I fell in love with this book from page one and feel like an idiot for not reading it sooner!  I could smell the manure, the roasted peanuts and popcorn.  The unwashed bodies and animals.  Each description was so vivid it put me right there with the characters.  The details were so well researched and the characters so real that you felt like you knew them.  It reminded me of how I felt when I watched the HBO series Carnival minus the whole devil etc theme of that show. The circus was not an easy life and it was even worse for a 3rd rate show during the depression.

I really liked how most of the book was a flashback but there were glimpses of Jacob as he is now, a grumpy old man just trying to live his remaining years with some dignity.  I have to agree with his character on so many points, the bland food, the forced medications of the retirement home, why?  He was 90 or 93 why not let him have a little pleasure.

The story revealed so much about circus life and the people who worked them, the relationships complex and ever changing.  Workers never knowing if they were going to get paid, performers not interacting with workers, and the hierarchy of the train cars.  It makes you wonder what circus life is like now.  Is there still the same separation of classes?

I can't say enough about this book, it swept me away into the tragic and fascinating life of the circus.

Thursday, March 3, 2011

(27) Porridge Rings, Homicidal Cookies & Cucumber Nukes

Title: The Fourth Bear by Jasper Fforde
Publisher: Penguin Books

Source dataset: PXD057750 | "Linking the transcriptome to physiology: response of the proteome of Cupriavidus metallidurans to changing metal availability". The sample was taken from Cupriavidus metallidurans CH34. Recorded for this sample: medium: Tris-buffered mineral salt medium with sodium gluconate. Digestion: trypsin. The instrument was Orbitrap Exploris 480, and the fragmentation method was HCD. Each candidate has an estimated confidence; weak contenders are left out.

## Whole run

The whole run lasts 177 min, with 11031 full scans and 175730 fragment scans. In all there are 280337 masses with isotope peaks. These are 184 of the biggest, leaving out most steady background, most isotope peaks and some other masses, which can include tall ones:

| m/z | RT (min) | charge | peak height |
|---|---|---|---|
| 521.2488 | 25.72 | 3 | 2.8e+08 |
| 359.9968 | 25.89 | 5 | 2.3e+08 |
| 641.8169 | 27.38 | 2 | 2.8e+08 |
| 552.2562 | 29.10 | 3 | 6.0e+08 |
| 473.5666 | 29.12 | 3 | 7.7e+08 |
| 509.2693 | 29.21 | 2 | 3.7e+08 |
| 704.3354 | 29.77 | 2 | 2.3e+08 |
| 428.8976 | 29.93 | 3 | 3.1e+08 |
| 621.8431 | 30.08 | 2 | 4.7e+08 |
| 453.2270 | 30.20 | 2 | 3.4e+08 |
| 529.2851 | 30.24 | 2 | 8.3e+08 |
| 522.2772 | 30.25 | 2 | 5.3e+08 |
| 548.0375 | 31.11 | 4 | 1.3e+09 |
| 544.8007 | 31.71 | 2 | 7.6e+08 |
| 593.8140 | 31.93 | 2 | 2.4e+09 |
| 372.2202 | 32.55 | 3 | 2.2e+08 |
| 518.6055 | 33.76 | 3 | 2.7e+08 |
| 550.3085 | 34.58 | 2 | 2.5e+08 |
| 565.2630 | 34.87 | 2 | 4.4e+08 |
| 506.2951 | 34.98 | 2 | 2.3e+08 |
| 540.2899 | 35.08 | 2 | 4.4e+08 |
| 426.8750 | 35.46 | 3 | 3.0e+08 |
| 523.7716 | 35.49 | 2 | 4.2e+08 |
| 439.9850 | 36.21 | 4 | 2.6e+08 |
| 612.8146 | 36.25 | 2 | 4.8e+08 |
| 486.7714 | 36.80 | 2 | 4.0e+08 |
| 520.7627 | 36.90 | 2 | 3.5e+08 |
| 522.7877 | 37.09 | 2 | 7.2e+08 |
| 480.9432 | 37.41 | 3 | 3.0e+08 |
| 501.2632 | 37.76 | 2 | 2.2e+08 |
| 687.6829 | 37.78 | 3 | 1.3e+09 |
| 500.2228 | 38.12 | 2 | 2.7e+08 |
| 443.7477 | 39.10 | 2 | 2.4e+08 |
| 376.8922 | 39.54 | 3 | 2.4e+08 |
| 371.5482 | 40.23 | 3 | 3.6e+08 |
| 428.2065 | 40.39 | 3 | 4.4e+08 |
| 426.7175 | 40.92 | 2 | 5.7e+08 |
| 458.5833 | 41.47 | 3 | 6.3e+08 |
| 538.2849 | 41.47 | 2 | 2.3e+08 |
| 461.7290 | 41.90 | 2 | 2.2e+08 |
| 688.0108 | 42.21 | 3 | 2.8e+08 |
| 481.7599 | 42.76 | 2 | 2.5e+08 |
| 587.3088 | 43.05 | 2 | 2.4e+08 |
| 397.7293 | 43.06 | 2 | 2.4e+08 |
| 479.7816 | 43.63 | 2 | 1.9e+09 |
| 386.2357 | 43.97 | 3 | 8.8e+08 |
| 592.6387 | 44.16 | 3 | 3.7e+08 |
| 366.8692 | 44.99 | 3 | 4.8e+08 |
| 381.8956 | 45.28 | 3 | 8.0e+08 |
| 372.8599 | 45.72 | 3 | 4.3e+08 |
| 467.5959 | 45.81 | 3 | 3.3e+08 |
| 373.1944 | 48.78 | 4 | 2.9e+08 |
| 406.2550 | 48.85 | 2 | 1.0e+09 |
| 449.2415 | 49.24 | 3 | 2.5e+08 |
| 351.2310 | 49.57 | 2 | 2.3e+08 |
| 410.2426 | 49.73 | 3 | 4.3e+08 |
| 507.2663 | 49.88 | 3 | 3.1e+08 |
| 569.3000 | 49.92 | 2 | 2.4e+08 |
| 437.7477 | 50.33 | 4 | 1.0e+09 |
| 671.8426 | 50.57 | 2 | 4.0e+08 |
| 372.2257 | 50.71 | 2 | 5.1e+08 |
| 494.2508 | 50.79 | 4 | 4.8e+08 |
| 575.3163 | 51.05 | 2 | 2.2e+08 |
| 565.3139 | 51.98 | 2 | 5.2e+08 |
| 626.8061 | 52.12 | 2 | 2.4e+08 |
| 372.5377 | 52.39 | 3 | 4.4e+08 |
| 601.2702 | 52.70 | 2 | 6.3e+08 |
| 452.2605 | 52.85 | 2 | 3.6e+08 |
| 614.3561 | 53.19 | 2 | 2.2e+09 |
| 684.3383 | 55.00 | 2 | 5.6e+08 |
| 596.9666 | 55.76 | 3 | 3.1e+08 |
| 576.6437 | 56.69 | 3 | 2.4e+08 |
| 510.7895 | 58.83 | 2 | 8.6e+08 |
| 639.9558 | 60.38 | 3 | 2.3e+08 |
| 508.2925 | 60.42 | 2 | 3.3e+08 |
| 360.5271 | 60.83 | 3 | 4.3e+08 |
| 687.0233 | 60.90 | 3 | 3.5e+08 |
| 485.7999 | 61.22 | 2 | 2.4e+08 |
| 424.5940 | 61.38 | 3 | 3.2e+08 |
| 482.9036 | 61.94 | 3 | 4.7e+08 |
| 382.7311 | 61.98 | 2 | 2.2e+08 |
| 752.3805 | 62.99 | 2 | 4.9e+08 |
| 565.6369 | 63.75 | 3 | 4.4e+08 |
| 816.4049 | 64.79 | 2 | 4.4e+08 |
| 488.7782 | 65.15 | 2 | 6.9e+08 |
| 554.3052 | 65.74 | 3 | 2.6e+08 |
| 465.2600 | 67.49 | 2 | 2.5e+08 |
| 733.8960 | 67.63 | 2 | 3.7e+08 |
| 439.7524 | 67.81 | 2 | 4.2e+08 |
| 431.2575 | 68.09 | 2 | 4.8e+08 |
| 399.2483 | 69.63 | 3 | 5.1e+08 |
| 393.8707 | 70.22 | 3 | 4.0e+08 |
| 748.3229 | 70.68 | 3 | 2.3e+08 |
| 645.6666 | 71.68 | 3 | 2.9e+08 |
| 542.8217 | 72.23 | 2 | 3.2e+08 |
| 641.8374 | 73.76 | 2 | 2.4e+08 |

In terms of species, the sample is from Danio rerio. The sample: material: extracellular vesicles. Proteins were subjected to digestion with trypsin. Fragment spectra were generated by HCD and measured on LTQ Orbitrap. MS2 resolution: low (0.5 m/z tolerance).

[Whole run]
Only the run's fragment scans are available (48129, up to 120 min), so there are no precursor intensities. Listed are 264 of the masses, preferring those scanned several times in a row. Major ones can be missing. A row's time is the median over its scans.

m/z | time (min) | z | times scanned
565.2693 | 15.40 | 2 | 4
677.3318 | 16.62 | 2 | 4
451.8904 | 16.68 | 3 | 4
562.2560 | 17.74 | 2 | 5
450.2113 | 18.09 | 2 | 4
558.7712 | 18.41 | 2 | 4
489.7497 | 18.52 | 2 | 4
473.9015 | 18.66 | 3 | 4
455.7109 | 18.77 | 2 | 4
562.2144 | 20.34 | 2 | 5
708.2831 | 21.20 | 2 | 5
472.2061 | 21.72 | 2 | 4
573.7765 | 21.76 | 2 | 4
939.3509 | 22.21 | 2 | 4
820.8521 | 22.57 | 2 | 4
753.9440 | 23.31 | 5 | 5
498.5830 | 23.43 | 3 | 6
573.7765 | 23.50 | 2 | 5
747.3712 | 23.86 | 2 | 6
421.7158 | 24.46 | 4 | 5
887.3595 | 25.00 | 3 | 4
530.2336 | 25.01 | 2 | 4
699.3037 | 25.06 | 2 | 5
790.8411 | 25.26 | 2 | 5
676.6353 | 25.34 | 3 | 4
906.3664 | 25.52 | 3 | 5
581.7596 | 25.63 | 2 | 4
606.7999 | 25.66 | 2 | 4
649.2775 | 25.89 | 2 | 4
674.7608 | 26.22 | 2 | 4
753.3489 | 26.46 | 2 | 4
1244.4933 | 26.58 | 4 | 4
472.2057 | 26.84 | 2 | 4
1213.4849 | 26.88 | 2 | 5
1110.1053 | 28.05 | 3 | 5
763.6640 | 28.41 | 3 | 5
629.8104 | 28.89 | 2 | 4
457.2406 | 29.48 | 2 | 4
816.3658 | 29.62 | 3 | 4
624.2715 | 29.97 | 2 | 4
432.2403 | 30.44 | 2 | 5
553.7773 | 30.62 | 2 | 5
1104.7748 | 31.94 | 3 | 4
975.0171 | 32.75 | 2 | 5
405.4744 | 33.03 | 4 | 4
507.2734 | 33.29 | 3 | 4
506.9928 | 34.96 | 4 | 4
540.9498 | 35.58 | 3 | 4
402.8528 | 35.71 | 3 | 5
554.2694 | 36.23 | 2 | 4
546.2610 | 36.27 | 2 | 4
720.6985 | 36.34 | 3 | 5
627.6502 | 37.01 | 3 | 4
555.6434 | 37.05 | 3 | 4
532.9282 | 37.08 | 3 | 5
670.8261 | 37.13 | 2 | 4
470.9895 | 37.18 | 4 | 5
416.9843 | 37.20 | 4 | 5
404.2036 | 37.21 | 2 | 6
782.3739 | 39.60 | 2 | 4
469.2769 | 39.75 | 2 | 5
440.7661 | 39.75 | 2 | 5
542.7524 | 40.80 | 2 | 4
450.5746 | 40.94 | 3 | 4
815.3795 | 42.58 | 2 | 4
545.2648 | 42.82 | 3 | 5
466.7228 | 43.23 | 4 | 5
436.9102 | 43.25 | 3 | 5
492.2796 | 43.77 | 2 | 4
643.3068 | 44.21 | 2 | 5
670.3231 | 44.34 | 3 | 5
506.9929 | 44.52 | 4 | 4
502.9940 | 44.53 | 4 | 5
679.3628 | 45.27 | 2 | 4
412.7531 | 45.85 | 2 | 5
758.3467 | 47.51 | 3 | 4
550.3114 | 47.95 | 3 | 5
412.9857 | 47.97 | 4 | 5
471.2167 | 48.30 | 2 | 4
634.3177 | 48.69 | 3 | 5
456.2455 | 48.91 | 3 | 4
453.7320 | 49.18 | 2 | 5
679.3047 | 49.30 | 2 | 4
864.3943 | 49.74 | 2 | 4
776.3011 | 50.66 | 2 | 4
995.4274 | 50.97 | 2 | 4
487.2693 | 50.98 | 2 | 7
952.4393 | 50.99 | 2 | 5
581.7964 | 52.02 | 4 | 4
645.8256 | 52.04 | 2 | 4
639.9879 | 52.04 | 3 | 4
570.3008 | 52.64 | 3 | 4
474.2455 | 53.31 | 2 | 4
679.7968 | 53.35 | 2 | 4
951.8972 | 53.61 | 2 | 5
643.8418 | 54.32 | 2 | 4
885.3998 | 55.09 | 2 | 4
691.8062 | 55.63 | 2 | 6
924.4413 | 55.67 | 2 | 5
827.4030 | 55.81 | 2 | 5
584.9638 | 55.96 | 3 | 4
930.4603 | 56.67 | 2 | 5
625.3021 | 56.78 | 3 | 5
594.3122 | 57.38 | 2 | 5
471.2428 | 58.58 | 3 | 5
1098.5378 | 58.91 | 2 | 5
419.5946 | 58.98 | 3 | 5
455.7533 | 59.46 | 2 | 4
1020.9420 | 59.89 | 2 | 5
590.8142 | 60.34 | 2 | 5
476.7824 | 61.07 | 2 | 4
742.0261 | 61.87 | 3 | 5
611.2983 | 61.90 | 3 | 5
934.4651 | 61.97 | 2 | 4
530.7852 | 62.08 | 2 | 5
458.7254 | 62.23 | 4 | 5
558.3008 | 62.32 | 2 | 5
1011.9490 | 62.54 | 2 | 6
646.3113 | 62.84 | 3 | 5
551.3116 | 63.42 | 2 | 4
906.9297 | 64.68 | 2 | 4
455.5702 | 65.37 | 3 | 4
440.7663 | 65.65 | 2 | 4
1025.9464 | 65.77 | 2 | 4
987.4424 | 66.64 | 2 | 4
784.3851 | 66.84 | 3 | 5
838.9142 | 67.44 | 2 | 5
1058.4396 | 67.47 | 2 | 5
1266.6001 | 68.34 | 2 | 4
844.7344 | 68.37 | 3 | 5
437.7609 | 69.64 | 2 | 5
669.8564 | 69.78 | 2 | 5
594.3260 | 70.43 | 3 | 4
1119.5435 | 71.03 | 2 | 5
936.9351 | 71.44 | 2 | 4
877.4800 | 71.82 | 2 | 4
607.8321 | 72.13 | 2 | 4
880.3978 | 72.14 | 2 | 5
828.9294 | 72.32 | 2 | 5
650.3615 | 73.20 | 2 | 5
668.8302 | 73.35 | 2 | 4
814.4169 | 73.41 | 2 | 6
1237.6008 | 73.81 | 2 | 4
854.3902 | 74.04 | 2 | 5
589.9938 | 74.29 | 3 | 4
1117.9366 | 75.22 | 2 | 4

375 pages
Genre: Fiction

Synopsis: A return to the seedy underbelly of nursery crime, where characters are never as innocent as they seem. Detective Jack Spratt and Sergeant Mary Mary long to collar The Gingerbread man - psychopath, sadist, criminal genius, cookie - who's at large in Reading. Instead, their demoted to searching for missing journalist Henrietta "Goldy" Hatchett. The last witness to see her alive were the reclusive three bears, and Jack thinks something's odd about their story. How could that porridge be too hot, too cold and just right if it was poured at the same time? The question is was there a fourth bear?

Review: I would love to be inside Jasper Fforde's head for just a little while.  What an amazing imagination he has.  I am continuously enthralled by his wit and attention to detail.  The sarcastic comments, the bizarre characters and amazing literary references that flavor all of his books never leave you wanted but usually leave you chuckling.

This is the 2nd Nursery Crimes book, the first had Jack and Mary Mary solving the case of Humpty Dumpty in The Big Over Easy. In this one the Nursery Crimes division is not getting such good press after a wolf ate red riding hood and her grandmother whole. Jack is being investigated for being too insane to run the NCD when Mary Mary thinks he's not crazy enough.  The two discover a porridge ring, wind up investigating the disappearance and death of reporter "Goldy" Hatchett, and the homicidal cookie the Gingerbread man is on the loose again after escaping from the hospital.

All is not well in the town of Reading and with Fforde's dry humor and incredible knack for puns and amazing recall of nursery rhymes The Fourth Bear is a wild ride. If you are a lover of literature and the absurd then Fforde is an author to pursue. From Dorian Grey, to Punch and Judy and obscure nursery rhymes I now I have to look up these books stimulate your mind and make you giggle.